The Avro Shackleton was a maritime patrol aircraft developed from the Lincoln, which itself was based on the famous WWII Lancaster. Only 8 years separated the first flights of the Lancaster and the Shackleton. That's a lot of development for such a short time.
As cool as the old building was by acting as a counterpoint to the aircraft, the atmosphere was a bit... cool. Cold, in fact. They weren't big into insulation and triple-pane glass in the Victorian era, I guess.
Instead of a bombardier, the Shackleton had multiple lookout points, like the bubble at the front, for the crew to spot ships and surfaced submarines. For submerged subs, they had things like a magnetic anomaly detector, which sounds sci-fi to me, but is actually quite common.
Manchester was a boomtown during the industrial revolution and on display at the museum were numerous machines that were used during the time. Here is a Jacquard loom. I can't imagine how loud these buildings would be with dozens of these running.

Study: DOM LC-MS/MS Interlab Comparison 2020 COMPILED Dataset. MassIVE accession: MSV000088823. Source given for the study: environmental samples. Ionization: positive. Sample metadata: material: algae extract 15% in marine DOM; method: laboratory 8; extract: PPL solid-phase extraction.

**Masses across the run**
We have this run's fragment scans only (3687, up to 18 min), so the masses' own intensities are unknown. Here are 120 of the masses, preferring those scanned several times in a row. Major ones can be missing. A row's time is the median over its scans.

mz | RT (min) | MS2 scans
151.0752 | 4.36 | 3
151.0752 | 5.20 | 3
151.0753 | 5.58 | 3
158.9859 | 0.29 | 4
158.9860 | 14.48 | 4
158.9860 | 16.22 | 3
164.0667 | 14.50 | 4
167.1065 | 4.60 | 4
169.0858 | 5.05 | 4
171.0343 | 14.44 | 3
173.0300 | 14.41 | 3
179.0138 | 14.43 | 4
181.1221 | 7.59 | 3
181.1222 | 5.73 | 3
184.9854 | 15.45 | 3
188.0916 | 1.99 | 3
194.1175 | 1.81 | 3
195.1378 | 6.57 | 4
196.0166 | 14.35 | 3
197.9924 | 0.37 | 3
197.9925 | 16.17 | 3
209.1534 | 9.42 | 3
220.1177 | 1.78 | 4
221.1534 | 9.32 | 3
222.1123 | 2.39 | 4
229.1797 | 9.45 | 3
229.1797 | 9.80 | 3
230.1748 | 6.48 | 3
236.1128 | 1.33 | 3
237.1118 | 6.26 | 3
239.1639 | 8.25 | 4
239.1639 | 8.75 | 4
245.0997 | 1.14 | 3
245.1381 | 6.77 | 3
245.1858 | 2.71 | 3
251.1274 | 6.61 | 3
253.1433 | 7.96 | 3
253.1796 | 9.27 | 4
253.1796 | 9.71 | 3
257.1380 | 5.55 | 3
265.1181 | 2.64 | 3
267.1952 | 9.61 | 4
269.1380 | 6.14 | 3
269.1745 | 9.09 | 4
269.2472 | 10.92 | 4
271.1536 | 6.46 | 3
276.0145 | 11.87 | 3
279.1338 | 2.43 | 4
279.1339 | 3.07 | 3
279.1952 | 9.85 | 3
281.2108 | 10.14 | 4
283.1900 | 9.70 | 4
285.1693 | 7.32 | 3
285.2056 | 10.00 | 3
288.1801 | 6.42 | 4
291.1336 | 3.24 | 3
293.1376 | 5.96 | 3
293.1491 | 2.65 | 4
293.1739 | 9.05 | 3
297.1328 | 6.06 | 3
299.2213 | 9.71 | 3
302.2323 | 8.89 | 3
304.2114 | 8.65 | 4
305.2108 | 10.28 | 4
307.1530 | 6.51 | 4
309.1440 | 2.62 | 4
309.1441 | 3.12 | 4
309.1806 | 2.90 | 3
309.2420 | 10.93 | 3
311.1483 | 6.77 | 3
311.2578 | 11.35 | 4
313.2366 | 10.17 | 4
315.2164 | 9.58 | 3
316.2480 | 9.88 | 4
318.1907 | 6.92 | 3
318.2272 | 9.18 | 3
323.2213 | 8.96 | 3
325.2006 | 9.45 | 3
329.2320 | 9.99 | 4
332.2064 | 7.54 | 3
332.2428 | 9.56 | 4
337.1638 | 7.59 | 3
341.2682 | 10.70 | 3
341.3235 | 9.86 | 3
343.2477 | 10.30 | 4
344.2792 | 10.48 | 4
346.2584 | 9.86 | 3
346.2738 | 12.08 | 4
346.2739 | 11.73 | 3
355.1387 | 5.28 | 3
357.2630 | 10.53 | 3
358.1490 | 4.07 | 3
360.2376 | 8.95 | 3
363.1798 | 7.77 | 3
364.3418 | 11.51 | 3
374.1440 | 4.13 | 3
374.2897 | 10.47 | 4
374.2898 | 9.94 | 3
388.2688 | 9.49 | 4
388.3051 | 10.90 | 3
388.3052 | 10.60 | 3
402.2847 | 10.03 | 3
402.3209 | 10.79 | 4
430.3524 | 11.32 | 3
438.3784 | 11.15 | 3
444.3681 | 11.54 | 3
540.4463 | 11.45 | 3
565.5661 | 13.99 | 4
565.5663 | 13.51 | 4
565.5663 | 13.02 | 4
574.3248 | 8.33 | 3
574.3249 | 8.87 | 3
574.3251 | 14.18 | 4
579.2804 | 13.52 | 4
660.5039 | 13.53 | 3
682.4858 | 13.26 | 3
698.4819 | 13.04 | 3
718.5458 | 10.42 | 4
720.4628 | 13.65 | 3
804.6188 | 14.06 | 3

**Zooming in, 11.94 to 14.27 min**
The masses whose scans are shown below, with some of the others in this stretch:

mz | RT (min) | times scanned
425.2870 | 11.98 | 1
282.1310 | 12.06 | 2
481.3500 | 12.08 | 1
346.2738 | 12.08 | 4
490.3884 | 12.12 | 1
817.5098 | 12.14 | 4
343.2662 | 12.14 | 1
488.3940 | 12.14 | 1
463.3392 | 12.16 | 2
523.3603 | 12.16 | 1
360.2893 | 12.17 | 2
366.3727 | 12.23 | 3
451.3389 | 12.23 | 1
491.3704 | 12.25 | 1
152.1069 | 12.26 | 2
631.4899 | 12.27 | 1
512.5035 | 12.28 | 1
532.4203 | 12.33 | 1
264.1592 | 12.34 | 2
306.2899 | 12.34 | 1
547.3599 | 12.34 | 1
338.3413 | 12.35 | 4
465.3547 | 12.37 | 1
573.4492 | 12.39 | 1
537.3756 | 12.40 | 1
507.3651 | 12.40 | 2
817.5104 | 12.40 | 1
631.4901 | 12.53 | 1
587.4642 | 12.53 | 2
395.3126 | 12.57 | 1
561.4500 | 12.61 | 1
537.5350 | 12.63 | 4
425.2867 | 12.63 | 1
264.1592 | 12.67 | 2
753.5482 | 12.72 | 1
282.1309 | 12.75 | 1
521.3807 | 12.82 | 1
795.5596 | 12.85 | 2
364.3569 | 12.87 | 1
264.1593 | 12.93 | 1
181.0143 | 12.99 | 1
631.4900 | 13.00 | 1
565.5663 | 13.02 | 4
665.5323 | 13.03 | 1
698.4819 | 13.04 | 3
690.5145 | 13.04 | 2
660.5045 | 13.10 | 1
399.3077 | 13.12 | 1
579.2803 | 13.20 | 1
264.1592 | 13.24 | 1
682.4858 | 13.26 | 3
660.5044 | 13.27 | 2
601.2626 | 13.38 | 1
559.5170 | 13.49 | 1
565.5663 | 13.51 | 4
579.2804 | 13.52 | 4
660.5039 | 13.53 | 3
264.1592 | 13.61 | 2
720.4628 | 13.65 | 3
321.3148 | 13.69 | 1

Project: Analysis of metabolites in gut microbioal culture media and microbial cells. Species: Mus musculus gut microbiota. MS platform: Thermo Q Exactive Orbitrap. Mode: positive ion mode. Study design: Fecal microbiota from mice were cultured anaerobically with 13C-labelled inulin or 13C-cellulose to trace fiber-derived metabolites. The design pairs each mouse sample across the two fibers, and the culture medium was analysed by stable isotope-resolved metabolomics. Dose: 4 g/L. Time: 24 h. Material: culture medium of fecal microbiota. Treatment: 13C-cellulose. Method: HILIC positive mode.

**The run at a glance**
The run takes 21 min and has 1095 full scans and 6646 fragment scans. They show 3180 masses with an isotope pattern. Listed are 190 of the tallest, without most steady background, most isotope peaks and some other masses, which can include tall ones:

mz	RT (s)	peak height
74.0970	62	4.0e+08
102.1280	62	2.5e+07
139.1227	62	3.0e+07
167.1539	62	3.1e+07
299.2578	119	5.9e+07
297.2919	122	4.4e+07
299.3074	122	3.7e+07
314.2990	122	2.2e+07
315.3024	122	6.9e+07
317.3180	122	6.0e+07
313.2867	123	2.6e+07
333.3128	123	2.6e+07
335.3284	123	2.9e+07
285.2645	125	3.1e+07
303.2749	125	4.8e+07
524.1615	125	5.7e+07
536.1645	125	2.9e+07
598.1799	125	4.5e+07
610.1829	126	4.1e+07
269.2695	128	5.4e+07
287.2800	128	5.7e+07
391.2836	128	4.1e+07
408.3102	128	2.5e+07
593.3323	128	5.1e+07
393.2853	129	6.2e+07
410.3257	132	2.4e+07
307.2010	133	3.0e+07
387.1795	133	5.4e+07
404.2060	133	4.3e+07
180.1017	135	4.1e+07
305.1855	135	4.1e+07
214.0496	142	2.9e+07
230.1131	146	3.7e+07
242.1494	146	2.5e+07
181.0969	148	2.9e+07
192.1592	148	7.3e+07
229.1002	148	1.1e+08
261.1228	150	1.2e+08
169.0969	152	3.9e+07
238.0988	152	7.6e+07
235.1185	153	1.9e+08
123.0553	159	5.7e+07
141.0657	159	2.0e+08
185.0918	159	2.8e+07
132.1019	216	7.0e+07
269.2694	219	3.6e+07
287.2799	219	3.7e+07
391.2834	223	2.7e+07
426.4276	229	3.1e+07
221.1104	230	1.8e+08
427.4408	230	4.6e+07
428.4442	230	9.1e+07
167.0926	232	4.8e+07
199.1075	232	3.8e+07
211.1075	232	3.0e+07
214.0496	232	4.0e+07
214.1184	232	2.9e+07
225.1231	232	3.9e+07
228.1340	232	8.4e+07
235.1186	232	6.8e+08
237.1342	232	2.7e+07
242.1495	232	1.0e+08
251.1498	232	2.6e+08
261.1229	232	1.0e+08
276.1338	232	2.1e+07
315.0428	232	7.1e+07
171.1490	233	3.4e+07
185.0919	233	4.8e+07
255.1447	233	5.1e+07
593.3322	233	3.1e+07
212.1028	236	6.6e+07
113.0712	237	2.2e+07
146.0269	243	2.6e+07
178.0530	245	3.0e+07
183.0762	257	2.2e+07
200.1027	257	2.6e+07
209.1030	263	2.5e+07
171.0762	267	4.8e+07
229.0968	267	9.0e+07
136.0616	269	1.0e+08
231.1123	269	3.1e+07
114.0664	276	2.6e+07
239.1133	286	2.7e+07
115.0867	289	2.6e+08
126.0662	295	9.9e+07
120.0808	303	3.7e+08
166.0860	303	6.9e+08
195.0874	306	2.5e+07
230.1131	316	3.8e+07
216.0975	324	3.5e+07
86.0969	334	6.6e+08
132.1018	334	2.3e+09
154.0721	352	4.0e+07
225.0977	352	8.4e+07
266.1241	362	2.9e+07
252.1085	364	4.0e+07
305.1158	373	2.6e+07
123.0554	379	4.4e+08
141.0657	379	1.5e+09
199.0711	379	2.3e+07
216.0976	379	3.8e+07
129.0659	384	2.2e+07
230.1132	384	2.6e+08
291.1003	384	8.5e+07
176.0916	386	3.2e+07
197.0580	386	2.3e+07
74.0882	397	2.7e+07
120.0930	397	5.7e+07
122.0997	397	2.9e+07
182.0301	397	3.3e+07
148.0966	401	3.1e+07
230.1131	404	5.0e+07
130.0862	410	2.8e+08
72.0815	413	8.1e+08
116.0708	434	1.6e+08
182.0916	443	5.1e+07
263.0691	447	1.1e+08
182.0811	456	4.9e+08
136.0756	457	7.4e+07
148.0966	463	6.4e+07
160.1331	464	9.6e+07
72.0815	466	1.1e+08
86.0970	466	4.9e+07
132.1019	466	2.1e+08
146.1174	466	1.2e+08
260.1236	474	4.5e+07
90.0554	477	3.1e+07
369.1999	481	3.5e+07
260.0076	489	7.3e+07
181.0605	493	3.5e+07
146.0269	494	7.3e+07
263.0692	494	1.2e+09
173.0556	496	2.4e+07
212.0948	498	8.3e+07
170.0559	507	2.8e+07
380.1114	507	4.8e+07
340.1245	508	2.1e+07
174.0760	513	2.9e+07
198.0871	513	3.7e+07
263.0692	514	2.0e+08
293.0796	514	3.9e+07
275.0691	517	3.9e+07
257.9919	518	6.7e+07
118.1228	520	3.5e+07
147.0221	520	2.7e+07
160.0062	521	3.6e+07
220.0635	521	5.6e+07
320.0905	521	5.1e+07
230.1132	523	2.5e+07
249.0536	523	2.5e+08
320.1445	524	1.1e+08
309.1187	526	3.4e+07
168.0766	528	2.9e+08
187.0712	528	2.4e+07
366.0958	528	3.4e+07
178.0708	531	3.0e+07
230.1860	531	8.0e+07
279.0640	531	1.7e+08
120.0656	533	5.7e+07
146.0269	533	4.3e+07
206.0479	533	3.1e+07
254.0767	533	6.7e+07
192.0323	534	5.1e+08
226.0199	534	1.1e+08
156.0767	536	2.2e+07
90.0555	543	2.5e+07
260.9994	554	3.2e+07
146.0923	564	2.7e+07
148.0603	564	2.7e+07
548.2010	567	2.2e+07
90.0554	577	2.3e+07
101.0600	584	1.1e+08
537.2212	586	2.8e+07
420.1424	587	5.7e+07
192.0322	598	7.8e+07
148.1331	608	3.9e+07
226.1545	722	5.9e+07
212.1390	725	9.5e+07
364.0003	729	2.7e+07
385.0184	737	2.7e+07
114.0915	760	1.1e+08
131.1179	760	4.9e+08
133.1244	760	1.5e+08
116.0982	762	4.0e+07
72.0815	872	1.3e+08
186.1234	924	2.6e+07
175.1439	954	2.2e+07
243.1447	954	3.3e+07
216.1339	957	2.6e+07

The complex copper and steel, gears and linkages, pipes and wheels. It was all fascinating to look at, and even more amazing how revolutionary these were in their day. Perhaps there was a SteamNET newspaper that covered all the latest tech.
The Air and Space hall is in a 134-year-old building, originally the Lower Campfield Market. In the 13 decades since, it spent time as an exhibition hall, munitions and barrage balloon test site, and more. The Victorian architecture is what earned its Grade II listed status, and makes it one of the most interesting buildings I've seen housing an aviation museum.